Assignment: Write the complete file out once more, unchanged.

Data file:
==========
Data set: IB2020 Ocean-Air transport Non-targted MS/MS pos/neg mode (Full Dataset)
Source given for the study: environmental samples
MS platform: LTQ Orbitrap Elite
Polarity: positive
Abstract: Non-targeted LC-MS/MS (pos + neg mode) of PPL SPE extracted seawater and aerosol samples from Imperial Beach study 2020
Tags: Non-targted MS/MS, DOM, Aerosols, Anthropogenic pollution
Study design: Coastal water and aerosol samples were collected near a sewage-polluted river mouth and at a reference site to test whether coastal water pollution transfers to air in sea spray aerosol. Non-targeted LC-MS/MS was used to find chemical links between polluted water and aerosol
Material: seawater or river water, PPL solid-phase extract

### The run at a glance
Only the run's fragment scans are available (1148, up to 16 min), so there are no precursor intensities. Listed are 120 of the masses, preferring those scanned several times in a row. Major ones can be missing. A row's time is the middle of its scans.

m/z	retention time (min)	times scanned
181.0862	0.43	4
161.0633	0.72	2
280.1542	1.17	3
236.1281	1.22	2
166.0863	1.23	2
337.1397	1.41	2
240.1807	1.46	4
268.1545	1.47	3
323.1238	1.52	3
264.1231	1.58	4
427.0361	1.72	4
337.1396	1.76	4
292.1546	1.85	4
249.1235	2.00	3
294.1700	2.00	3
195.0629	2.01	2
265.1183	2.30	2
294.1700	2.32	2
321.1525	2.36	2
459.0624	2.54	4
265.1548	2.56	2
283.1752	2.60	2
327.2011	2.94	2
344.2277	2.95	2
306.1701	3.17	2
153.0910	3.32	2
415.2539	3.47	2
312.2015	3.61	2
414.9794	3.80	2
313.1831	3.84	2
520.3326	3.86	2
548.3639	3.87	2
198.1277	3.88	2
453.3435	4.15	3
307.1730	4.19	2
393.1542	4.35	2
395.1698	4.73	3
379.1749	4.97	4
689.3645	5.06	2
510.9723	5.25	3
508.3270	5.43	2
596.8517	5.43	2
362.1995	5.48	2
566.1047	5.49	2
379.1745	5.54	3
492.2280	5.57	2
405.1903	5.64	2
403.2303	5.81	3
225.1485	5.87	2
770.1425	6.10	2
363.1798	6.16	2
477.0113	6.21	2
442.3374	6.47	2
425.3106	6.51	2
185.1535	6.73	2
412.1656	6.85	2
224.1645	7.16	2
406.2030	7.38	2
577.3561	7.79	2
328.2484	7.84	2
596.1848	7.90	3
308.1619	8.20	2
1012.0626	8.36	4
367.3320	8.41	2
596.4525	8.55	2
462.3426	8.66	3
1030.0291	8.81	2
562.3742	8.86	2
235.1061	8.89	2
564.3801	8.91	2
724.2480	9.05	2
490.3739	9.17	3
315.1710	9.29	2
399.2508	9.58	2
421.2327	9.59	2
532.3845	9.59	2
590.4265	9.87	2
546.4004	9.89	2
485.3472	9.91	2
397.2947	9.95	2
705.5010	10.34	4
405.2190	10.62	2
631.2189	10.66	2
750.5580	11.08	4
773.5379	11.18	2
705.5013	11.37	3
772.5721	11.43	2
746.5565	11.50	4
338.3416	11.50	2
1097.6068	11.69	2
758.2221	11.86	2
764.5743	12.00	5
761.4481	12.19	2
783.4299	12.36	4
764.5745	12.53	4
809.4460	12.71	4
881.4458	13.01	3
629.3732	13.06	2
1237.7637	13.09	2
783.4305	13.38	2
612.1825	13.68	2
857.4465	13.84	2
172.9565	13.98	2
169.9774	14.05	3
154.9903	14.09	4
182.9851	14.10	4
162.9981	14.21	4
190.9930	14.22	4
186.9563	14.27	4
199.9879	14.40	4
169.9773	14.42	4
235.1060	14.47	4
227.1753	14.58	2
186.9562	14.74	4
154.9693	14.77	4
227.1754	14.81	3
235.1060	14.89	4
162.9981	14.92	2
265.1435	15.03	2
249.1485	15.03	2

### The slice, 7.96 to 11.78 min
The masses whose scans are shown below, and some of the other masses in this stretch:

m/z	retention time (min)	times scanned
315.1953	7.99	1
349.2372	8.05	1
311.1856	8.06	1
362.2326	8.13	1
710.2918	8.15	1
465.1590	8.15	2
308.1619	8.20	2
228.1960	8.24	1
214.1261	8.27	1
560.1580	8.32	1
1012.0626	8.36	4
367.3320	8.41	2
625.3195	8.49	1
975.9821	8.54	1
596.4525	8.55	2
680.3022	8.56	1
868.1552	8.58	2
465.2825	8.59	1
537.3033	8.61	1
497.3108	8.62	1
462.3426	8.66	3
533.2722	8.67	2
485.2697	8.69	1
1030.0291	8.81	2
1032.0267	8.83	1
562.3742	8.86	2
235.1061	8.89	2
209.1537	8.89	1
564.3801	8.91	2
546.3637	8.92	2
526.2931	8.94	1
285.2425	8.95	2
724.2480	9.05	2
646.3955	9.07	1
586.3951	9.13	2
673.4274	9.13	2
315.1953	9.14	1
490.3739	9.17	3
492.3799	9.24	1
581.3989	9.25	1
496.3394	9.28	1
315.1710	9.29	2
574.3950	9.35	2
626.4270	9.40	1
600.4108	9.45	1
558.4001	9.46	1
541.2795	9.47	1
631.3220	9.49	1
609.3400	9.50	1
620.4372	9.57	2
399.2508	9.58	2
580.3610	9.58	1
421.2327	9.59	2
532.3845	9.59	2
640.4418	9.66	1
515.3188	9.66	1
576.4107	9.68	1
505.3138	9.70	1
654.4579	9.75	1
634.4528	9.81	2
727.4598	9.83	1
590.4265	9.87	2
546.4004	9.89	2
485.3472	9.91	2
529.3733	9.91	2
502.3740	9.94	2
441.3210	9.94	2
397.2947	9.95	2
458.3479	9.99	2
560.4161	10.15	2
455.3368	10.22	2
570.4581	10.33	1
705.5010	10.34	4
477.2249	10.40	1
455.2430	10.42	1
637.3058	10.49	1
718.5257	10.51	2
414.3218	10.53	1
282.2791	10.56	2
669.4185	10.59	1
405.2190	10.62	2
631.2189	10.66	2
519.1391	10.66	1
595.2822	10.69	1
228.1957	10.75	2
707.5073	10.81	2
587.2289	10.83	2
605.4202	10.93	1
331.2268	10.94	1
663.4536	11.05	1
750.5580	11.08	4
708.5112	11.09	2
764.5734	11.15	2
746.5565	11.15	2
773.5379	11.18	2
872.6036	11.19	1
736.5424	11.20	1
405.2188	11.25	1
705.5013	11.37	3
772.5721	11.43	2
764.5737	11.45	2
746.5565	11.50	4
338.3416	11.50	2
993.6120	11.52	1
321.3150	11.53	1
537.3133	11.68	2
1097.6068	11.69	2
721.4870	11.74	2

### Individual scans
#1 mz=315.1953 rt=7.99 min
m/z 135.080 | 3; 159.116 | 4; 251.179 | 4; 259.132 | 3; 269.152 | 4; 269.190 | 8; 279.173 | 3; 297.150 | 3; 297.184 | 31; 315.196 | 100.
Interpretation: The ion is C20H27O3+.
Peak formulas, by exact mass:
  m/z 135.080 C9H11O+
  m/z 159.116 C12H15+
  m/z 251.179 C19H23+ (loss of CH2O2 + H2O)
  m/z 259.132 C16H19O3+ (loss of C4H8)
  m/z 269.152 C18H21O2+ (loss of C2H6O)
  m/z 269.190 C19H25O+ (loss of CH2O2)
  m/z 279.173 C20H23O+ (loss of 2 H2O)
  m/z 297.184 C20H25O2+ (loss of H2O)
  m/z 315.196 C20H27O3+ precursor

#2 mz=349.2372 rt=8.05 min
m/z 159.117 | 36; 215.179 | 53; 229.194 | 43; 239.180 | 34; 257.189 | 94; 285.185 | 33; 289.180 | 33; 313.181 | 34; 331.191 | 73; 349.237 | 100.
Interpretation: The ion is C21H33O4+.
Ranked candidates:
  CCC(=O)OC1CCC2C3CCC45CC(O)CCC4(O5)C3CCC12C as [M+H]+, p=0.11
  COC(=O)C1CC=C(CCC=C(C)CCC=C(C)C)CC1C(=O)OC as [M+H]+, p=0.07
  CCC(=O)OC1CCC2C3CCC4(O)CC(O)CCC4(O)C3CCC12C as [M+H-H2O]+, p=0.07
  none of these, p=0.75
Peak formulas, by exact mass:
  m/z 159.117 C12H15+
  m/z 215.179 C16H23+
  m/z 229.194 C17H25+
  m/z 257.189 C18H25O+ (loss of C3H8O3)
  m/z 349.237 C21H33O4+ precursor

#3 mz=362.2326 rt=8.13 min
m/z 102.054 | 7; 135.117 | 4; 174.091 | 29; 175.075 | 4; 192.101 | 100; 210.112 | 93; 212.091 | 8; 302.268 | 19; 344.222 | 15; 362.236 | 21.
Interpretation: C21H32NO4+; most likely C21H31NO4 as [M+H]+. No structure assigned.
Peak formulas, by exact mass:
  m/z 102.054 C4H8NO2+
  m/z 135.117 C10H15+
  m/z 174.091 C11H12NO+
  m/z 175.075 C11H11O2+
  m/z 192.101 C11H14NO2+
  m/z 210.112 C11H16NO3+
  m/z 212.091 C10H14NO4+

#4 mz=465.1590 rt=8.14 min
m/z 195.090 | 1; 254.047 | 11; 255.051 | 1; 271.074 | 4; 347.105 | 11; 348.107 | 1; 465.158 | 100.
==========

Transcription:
Data set: IB2020 Ocean-Air transport Non-targted MS/MS pos/neg mode (Full Dataset)
Source given for the study: environmental samples
MS platform: LTQ Orbitrap Elite
Polarity: positive
Abstract: Non-targeted LC-MS/MS (pos + neg mode) of PPL SPE extracted seawater and aerosol samples from Imperial Beach study 2020
Tags: Non-targted MS/MS, DOM, Aerosols, Anthropogenic pollution
Study design: Coastal water and aerosol samples were collected near a sewage-polluted river mouth and at a reference site to test whether coastal water pollution transfers to air in sea spray aerosol. Non-targeted LC-MS/MS was used to find chemical links between polluted water and aerosol
Material: seawater or river water, PPL solid-phase extract

### The run at a glance
Only the run's fragment scans are available (1148, up to 16 min), so there are no precursor intensities. Listed are 120 of the masses, preferring those scanned several times in a row. Major ones can be missing. A row's time is the middle of its scans.

m/z	retention time (min)	times scanned
181.0862	0.43	4
161.0633	0.72	2
280.1542	1.17	3
236.1281	1.22	2
166.0863	1.23	2
337.1397	1.41	2
240.1807	1.46	4
268.1545	1.47	3
323.1238	1.52	3
264.1231	1.58	4
427.0361	1.72	4
337.1396	1.76	4
292.1546	1.85	4
249.1235	2.00	3
294.1700	2.00	3
195.0629	2.01	2
265.1183	2.30	2
294.1700	2.32	2
321.1525	2.36	2
459.0624	2.54	4
265.1548	2.56	2
283.1752	2.60	2
327.2011	2.94	2
344.2277	2.95	2
306.1701	3.17	2
153.0910	3.32	2
415.2539	3.47	2
312.2015	3.61	2
414.9794	3.80	2
313.1831	3.84	2
520.3326	3.86	2
548.3639	3.87	2
198.1277	3.88	2
453.3435	4.15	3
307.1730	4.19	2
393.1542	4.35	2
395.1698	4.73	3
379.1749	4.97	4
689.3645	5.06	2
510.9723	5.25	3
508.3270	5.43	2
596.8517	5.43	2
362.1995	5.48	2
566.1047	5.49	2
379.1745	5.54	3
492.2280	5.57	2
405.1903	5.64	2
403.2303	5.81	3
225.1485	5.87	2
770.1425	6.10	2
363.1798	6.16	2
477.0113	6.21	2
442.3374	6.47	2
425.3106	6.51	2
185.1535	6.73	2
412.1656	6.85	2
224.1645	7.16	2
406.2030	7.38	2
577.3561	7.79	2
328.2484	7.84	2
596.1848	7.90	3
308.1619	8.20	2
1012.0626	8.36	4
367.3320	8.41	2
596.4525	8.55	2
462.3426	8.66	3
1030.0291	8.81	2
562.3742	8.86	2
235.1061	8.89	2
564.3801	8.91	2
724.2480	9.05	2
490.3739	9.17	3
315.1710	9.29	2
399.2508	9.58	2
421.2327	9.59	2
532.3845	9.59	2
590.4265	9.87	2
546.4004	9.89	2
485.3472	9.91	2
397.2947	9.95	2
705.5010	10.34	4
405.2190	10.62	2
631.2189	10.66	2
750.5580	11.08	4
773.5379	11.18	2
705.5013	11.37	3
772.5721	11.43	2
746.5565	11.50	4
338.3416	11.50	2
1097.6068	11.69	2
758.2221	11.86	2
764.5743	12.00	5
761.4481	12.19	2
783.4299	12.36	4
764.5745	12.53	4
809.4460	12.71	4
881.4458	13.01	3
629.3732	13.06	2
1237.7637	13.09	2
783.4305	13.38	2
612.1825	13.68	2
857.4465	13.84	2
172.9565	13.98	2
169.9774	14.05	3
154.9903	14.09	4
182.9851	14.10	4
162.9981	14.21	4
190.9930	14.22	4
186.9563	14.27	4
199.9879	14.40	4
169.9773	14.42	4
235.1060	14.47	4
227.1753	14.58	2
186.9562	14.74	4
154.9693	14.77	4
227.1754	14.81	3
235.1060	14.89	4
162.9981	14.92	2
265.1435	15.03	2
249.1485	15.03	2

### The slice, 7.96 to 11.78 min
The masses whose scans are shown below, and some of the other masses in this stretch:

m/z	retention time (min)	times scanned
315.1953	7.99	1
349.2372	8.05	1
311.1856	8.06	1
362.2326	8.13	1
710.2918	8.15	1
465.1590	8.15	2
308.1619	8.20	2
228.1960	8.24	1
214.1261	8.27	1
560.1580	8.32	1
1012.0626	8.36	4
367.3320	8.41	2
625.3195	8.49	1
975.9821	8.54	1
596.4525	8.55	2
680.3022	8.56	1
868.1552	8.58	2
465.2825	8.59	1
537.3033	8.61	1
497.3108	8.62	1
462.3426	8.66	3
533.2722	8.67	2
485.2697	8.69	1
1030.0291	8.81	2
1032.0267	8.83	1
562.3742	8.86	2
235.1061	8.89	2
209.1537	8.89	1
564.3801	8.91	2
546.3637	8.92	2
526.2931	8.94	1
285.2425	8.95	2
724.2480	9.05	2
646.3955	9.07	1
586.3951	9.13	2
673.4274	9.13	2
315.1953	9.14	1
490.3739	9.17	3
492.3799	9.24	1
581.3989	9.25	1
496.3394	9.28	1
315.1710	9.29	2
574.3950	9.35	2
626.4270	9.40	1
600.4108	9.45	1
558.4001	9.46	1
541.2795	9.47	1
631.3220	9.49	1
609.3400	9.50	1
620.4372	9.57	2
399.2508	9.58	2
580.3610	9.58	1
421.2327	9.59	2
532.3845	9.59	2
640.4418	9.66	1
515.3188	9.66	1
576.4107	9.68	1
505.3138	9.70	1
654.4579	9.75	1
634.4528	9.81	2
727.4598	9.83	1
590.4265	9.87	2
546.4004	9.89	2
485.3472	9.91	2
529.3733	9.91	2
502.3740	9.94	2
441.3210	9.94	2
397.2947	9.95	2
458.3479	9.99	2
560.4161	10.15	2
455.3368	10.22	2
570.4581	10.33	1
705.5010	10.34	4
477.2249	10.40	1
455.2430	10.42	1
637.3058	10.49	1
718.5257	10.51	2
414.3218	10.53	1
282.2791	10.56	2
669.4185	10.59	1
405.2190	10.62	2
631.2189	10.66	2
519.1391	10.66	1
595.2822	10.69	1
228.1957	10.75	2
707.5073	10.81	2
587.2289	10.83	2
605.4202	10.93	1
331.2268	10.94	1
663.4536	11.05	1
750.5580	11.08	4
708.5112	11.09	2
764.5734	11.15	2
746.5565	11.15	2
773.5379	11.18	2
872.6036	11.19	1
736.5424	11.20	1
405.2188	11.25	1
705.5013	11.37	3
772.5721	11.43	2
764.5737	11.45	2
746.5565	11.50	4
338.3416	11.50	2
993.6120	11.52	1
321.3150	11.53	1
537.3133	11.68	2
1097.6068	11.69	2
721.4870	11.74	2

### Individual scans
#1 mz=315.1953 rt=7.99 min
m/z 135.080 | 3; 159.116 | 4; 251.179 | 4; 259.132 | 3; 269.152 | 4; 269.190 | 8; 279.173 | 3; 297.150 | 3; 297.184 | 31; 315.196 | 100.
Interpretation: The ion is C20H27O3+.
Peak formulas, by exact mass:
  m/z 135.080 C9H11O+
  m/z 159.116 C12H15+
  m/z 251.179 C19H23+ (loss of CH2O2 + H2O)
  m/z 259.132 C16H19O3+ (loss of C4H8)
  m/z 269.152 C18H21O2+ (loss of C2H6O)
  m/z 269.190 C19H25O+ (loss of CH2O2)
  m/z 279.173 C20H23O+ (loss of 2 H2O)
  m/z 297.184 C20H25O2+ (loss of H2O)
  m/z 315.196 C20H27O3+ precursor

#2 mz=349.2372 rt=8.05 min
m/z 159.117 | 36; 215.179 | 53; 229.194 | 43; 239.180 | 34; 257.189 | 94; 285.185 | 33; 289.180 | 33; 313.181 | 34; 331.191 | 73; 349.237 | 100.
Interpretation: The ion is C21H33O4+.
Ranked candidates:
  CCC(=O)OC1CCC2C3CCC45CC(O)CCC4(O5)C3CCC12C as [M+H]+, p=0.11
  COC(=O)C1CC=C(CCC=C(C)CCC=C(C)C)CC1C(=O)OC as [M+H]+, p=0.07
  CCC(=O)OC1CCC2C3CCC4(O)CC(O)CCC4(O)C3CCC12C as [M+H-H2O]+, p=0.07
  none of these, p=0.75
Peak formulas, by exact mass:
  m/z 159.117 C12H15+
  m/z 215.179 C16H23+
  m/z 229.194 C17H25+
  m/z 257.189 C18H25O+ (loss of C3H8O3)
  m/z 349.237 C21H33O4+ precursor

#3 mz=362.2326 rt=8.13 min
m/z 102.054 | 7; 135.117 | 4; 174.091 | 29; 175.075 | 4; 192.101 | 100; 210.112 | 93; 212.091 | 8; 302.268 | 19; 344.222 | 15; 362.236 | 21.
Interpretation: C21H32NO4+; most likely C21H31NO4 as [M+H]+. No structure assigned.
Peak formulas, by exact mass:
  m/z 102.054 C4H8NO2+
  m/z 135.117 C10H15+
  m/z 174.091 C11H12NO+
  m/z 175.075 C11H11O2+
  m/z 192.101 C11H14NO2+
  m/z 210.112 C11H16NO3+
  m/z 212.091 C10H14NO4+

#4 mz=465.1590 rt=8.14 min
m/z 195.090 | 1; 254.047 | 11; 255.051 | 1; 271.074 | 4; 347.105 | 11; 348.107 | 1; 465.158 | 100.